38. Kuhli-Hattenbach C, Hellstern P, Nagler DK, Kohnen T, Hattenbach LO. Prothrombin polymorphism A19911G, factor V HR2 haplotype A4070G, and plasminogen activator-inhibitor-1 polymorphism 4G/5G and the risk of retinal vein occlusion. Ophthalmic Genet. 2017 Jan 13. [Epub ahead of print].

39. Lahey JM, Tunc M, Kearney J, Modlinski B, Koo H, Johnson RN, Tanaka S. Laboratory evaluation of hypercoagulable states in patients with central retinal vein occlusion who are less than 56 years of age. Ophthalmology. 2002; 109:126–131.

40. Larsson J, Sellman A, Bauer B. Activated protein C resistance in patients with central retinal vein occlusion. Br J Ophthalmol. 1997; 81:832–834.

41. Marcucci R, Bertini L, Giusti B, Brunelli T, Fedi S, Cellai AP, Poli D, Pepe G, Abbate R, Prisco D. Thrombophilic risk factors in patients with central retinal vein occlusion. Thromb Haemost. 2001; 86:772–776.

42. Marcucci R, Giusti B, Betti I, Evangelisti L, Fedi S, Sodi A, Cappelli S, Menchini U, Abbate R, Prisco D. Genetic determinants of fasting and post-methionine hyperhomocysteinemia in patients with retinal vein occlusion. Thromb Res. 2003; 110:7–12.

43. Mrad M, Fekih-Mrissa N, Wathek C, Rannen R, Gabsi S, Gritli N. Thrombophilic risk factors in different types of retinal vein occlusion in Tunisian patients. J Stroke Cerebrovasc Dis. 2014; 23:1592–1598.

44. Rehak M, Krcova V, Slavik L, Fric E, Langova K, Ulehlova J, Rehak J. The role of thrombophilia in patients with retinal vein occlusion and no systemic risk factors. Can J Ophthalmol. 2010; 45:171–175.

45. Risse F, Frank RD, Weinberger AW. Thrombophilia in patients with retinal vein occlusion: a retrospective analysis. Ophthalmologica. 2014; 232:46–52.

46. Salomon O, Moisseiev J, Rosenberg N, Vidne O, Yassur I, Zivelin A, Treister G, Steinberg DM, Seligsohn U. Analysis of genetic polymorphisms related to thrombosis and other risk factors in patients with retinal vein occlusion. Blood Coagul Fibrinolysis. 1998; 9:617–622.

47. Aras S, Yilmaz G, Alpas I, Baltaci V, Tayanc E, Aydin P. Retinal vein occlusion and factor V Leiden and prothrombin 20210 G:A mutations. Eur J Ophthalmol. 2001; 11:351–355.

48. Janssen MC, den Heijer M, Cruysberg JR, Wollersheim H, Bredie SJ. Retinal vein occlusion: a form of venous thrombosis or a complication of atherosclerosis? A meta-analysis of thrombophilic factors. Thromb Haemost. 2005; 93:1021–1026.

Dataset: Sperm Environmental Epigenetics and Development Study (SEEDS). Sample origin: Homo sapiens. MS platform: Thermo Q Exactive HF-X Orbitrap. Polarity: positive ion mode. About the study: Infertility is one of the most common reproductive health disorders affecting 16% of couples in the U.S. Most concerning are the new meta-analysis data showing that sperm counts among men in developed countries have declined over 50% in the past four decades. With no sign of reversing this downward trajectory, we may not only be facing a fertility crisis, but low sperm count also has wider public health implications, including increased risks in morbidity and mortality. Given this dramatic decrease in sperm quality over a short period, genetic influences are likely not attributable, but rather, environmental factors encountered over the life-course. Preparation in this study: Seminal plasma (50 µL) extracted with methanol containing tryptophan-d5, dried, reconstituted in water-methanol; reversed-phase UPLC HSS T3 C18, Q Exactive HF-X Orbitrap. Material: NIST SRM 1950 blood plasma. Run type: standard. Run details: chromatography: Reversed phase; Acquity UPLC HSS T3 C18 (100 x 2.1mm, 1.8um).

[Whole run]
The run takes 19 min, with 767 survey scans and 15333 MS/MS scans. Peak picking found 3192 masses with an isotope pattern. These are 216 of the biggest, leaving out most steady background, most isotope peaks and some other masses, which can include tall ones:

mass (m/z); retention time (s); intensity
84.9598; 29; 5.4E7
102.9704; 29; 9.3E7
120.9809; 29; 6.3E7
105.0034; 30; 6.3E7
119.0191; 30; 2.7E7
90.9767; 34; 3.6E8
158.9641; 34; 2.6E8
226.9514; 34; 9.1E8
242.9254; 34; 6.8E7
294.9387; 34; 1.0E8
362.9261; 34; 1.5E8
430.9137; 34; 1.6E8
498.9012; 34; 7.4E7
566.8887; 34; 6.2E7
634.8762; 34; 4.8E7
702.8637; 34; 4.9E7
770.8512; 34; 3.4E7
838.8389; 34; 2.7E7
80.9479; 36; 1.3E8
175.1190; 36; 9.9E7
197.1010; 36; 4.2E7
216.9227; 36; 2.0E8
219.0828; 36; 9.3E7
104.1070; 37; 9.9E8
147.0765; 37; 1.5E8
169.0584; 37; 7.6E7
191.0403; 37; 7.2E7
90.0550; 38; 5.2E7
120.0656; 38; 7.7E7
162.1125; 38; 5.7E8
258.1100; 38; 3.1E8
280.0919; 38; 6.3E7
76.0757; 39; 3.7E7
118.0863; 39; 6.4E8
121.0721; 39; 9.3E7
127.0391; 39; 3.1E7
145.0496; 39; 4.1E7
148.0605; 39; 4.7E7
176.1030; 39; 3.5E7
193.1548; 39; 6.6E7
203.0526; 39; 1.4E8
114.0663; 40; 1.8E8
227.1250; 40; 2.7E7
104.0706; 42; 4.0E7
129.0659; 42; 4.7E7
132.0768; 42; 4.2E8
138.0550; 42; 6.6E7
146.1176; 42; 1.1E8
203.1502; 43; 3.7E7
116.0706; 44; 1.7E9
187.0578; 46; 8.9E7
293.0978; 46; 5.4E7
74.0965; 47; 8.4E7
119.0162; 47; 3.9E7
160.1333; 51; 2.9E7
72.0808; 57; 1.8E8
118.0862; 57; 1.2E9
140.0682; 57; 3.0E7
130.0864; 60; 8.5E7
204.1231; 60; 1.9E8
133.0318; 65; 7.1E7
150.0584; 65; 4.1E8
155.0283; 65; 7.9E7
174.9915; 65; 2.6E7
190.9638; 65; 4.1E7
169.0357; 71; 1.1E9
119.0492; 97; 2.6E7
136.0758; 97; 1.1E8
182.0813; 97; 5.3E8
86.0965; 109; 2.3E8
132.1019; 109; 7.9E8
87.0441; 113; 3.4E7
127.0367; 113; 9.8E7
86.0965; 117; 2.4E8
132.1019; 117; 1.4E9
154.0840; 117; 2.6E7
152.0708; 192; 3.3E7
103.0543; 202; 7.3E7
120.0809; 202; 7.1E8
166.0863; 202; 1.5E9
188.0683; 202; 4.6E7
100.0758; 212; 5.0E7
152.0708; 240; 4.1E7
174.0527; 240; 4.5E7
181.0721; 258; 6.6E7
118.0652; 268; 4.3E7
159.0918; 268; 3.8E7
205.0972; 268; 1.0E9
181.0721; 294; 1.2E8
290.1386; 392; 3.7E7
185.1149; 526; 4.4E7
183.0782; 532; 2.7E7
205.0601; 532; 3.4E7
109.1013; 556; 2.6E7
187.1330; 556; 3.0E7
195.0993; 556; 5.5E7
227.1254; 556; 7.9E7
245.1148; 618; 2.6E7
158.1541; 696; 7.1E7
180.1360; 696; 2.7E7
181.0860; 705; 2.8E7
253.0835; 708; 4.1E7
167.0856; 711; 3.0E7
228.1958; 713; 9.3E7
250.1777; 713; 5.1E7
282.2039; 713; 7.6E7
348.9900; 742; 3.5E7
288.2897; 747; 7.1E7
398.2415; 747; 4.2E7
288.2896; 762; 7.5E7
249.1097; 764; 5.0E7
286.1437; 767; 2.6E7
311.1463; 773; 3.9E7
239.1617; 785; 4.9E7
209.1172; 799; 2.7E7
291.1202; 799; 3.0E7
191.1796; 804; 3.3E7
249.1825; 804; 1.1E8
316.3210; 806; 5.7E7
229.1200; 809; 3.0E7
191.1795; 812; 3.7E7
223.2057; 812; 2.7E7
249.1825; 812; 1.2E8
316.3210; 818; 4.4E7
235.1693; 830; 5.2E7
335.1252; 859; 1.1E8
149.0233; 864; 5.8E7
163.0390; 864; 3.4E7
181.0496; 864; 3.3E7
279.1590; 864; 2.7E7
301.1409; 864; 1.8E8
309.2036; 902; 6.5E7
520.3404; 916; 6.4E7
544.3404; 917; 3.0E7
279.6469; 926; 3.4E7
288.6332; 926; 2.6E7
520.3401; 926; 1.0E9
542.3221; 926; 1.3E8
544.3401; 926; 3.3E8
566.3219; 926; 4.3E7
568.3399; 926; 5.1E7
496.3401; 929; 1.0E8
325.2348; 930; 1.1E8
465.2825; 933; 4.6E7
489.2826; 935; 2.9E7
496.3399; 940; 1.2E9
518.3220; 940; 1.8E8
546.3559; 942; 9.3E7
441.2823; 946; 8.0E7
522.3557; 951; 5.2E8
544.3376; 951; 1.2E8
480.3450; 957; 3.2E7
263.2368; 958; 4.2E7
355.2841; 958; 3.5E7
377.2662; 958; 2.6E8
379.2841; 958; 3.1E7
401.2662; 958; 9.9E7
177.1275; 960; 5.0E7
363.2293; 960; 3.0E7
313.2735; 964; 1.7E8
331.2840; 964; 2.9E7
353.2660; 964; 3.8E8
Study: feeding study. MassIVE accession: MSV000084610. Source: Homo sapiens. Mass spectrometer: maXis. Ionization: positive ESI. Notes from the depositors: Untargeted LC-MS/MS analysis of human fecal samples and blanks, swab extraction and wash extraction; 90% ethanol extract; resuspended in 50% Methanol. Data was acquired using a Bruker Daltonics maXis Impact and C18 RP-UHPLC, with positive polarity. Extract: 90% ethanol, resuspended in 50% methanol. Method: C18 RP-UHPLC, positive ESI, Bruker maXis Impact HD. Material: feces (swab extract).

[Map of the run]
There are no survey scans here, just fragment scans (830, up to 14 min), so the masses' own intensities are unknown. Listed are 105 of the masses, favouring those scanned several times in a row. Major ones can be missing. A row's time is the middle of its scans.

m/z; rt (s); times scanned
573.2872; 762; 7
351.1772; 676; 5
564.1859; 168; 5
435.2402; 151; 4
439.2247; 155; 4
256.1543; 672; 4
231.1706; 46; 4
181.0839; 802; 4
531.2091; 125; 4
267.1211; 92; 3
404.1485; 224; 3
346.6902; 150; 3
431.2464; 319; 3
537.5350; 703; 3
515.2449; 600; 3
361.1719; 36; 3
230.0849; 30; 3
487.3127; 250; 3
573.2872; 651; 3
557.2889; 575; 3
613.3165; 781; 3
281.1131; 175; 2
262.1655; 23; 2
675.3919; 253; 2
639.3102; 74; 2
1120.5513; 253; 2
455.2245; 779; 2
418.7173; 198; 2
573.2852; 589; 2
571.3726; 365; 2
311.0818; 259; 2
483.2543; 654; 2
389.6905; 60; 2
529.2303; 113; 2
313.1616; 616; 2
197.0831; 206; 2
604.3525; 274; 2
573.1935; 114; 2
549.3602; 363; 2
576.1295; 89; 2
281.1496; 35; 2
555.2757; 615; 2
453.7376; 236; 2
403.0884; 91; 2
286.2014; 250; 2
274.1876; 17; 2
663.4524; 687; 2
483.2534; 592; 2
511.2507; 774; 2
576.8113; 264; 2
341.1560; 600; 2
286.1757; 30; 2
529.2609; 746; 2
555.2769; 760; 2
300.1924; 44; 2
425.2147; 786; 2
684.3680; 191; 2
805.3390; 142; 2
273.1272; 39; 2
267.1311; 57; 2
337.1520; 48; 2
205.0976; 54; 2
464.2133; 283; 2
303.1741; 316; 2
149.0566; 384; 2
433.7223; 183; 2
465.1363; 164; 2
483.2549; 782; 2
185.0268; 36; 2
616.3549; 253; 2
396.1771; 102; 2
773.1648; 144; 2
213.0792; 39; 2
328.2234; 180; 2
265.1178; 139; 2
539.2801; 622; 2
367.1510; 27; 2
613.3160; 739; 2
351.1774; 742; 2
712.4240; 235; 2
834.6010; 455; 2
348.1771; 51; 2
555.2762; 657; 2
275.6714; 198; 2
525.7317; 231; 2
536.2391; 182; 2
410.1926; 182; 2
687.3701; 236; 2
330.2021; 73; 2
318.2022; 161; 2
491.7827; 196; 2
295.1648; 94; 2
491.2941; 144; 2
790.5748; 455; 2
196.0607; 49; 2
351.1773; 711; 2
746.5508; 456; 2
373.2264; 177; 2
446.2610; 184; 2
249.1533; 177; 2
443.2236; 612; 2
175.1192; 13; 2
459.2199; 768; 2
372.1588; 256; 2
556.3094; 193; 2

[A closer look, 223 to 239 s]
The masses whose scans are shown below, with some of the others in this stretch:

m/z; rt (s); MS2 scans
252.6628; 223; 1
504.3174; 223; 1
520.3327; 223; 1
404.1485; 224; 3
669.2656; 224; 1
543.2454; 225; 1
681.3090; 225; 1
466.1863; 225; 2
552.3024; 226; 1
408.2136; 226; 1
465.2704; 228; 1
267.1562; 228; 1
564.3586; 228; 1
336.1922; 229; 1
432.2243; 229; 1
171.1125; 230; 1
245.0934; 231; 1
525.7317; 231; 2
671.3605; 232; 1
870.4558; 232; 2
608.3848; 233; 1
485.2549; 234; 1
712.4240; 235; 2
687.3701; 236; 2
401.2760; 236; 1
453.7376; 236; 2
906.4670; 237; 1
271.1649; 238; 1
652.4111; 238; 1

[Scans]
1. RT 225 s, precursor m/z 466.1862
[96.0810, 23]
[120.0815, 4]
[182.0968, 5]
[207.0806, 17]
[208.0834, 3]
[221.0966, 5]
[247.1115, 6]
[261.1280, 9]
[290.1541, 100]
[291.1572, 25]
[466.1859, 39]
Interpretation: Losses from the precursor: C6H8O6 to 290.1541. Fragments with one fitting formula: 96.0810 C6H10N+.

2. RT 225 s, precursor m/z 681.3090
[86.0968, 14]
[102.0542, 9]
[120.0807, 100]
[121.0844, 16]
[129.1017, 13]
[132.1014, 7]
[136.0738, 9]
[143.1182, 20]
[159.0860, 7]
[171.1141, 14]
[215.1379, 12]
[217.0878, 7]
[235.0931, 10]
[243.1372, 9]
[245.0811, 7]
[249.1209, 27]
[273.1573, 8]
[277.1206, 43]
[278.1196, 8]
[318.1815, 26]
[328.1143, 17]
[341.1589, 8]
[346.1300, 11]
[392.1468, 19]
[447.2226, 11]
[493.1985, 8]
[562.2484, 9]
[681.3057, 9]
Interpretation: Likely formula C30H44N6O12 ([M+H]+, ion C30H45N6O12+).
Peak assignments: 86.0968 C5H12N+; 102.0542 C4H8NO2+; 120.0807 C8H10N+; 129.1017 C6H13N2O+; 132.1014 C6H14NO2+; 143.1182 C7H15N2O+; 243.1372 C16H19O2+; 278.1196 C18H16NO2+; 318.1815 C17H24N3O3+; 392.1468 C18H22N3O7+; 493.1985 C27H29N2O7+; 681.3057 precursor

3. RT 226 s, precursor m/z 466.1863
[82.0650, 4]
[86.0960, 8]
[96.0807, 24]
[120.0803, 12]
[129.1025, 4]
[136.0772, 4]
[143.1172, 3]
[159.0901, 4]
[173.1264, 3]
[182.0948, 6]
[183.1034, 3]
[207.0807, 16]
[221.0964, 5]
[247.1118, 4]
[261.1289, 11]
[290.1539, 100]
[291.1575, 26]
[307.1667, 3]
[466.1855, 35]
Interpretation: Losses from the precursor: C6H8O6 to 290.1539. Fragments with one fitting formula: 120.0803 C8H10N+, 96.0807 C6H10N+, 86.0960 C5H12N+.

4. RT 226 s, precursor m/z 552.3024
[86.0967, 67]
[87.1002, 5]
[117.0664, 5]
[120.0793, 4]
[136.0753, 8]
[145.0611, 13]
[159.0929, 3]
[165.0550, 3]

49. Gumus K, Kadayifcilar S, Eldem B, Saracbasi O, Ozcebe O, Dundar S, Kirazli S. Is elevated level of soluble endothelial protein C receptor a new risk factor for retinal vein occlusion? Clin Experiment Ophthalmol. 2006; 34:305–311.

50. Larsson J, Hillarp A. The prothrombin gene G20210A mutation and the platelet glycoprotein IIIa polymorphism PlA2 in patients with central retinal vein occlusion. Thromb Res. 1999; 96:323–327.

51. Linna T, Ylikorkala A, Kontula K, Puska P, Tervo T. Prevalence of factor V Leiden in young adults with retinal vein occlusion. Thromb Haemost. 1997; 77:214–216.

52. Rehak M, Rehak J, Muller M, Faude S, Faude F, Siegemund A, Krcova V, Slavik L, Hasenclever D, Scholz M, Wiedemann P. The prevalence of activated protein C (APC) resistance and factor V Leiden is significantly higher in patients with retinal vein occlusion without general risk factors. Case-control study and meta-analysis. Thromb Haemost. 2008; 99:925–929.

53. Weger M, Renner W, Steinbrugger I, Cichocki L, Temmel W, Stanger O, El-Shabrawi Y, Lechner H, Schmut O, Haas A. Role of thrombophilic gene polymorphisms in branch retinal vein occlusion. Ophthalmology. 2005; 112:1910–1915.

54. Margaglione M, Brancaccio V, Ciampa A, Papa ML, Grandone E, Di Minno G. Inherited thrombophilic risk factors in a large cohort of individuals referred to Italian thrombophilia centers: distinct roles in different clinical settings. Haematologica. 2001; 86:634–639.

55. Govetto A, Dominguez R, Rojas L, Pereiro M, Lorente R. Bilateral and simultaneous central retinal vein occlusion in a patient with obstructive sleep apnea syndrome. Case Rep Ophthalmol. 2014; 5:150–156.

56. Moher D, Liberati A, Tetzlaff J, Altman DG. Preferred reporting items for systematic reviews and meta-analyses: the PRISMA statement. PLoS Med. 2009; 6:e1000097.


Creative Commons License All site content, except where otherwise noted, is licensed under a Creative Commons Attribution 3.0 License.
PII: 20636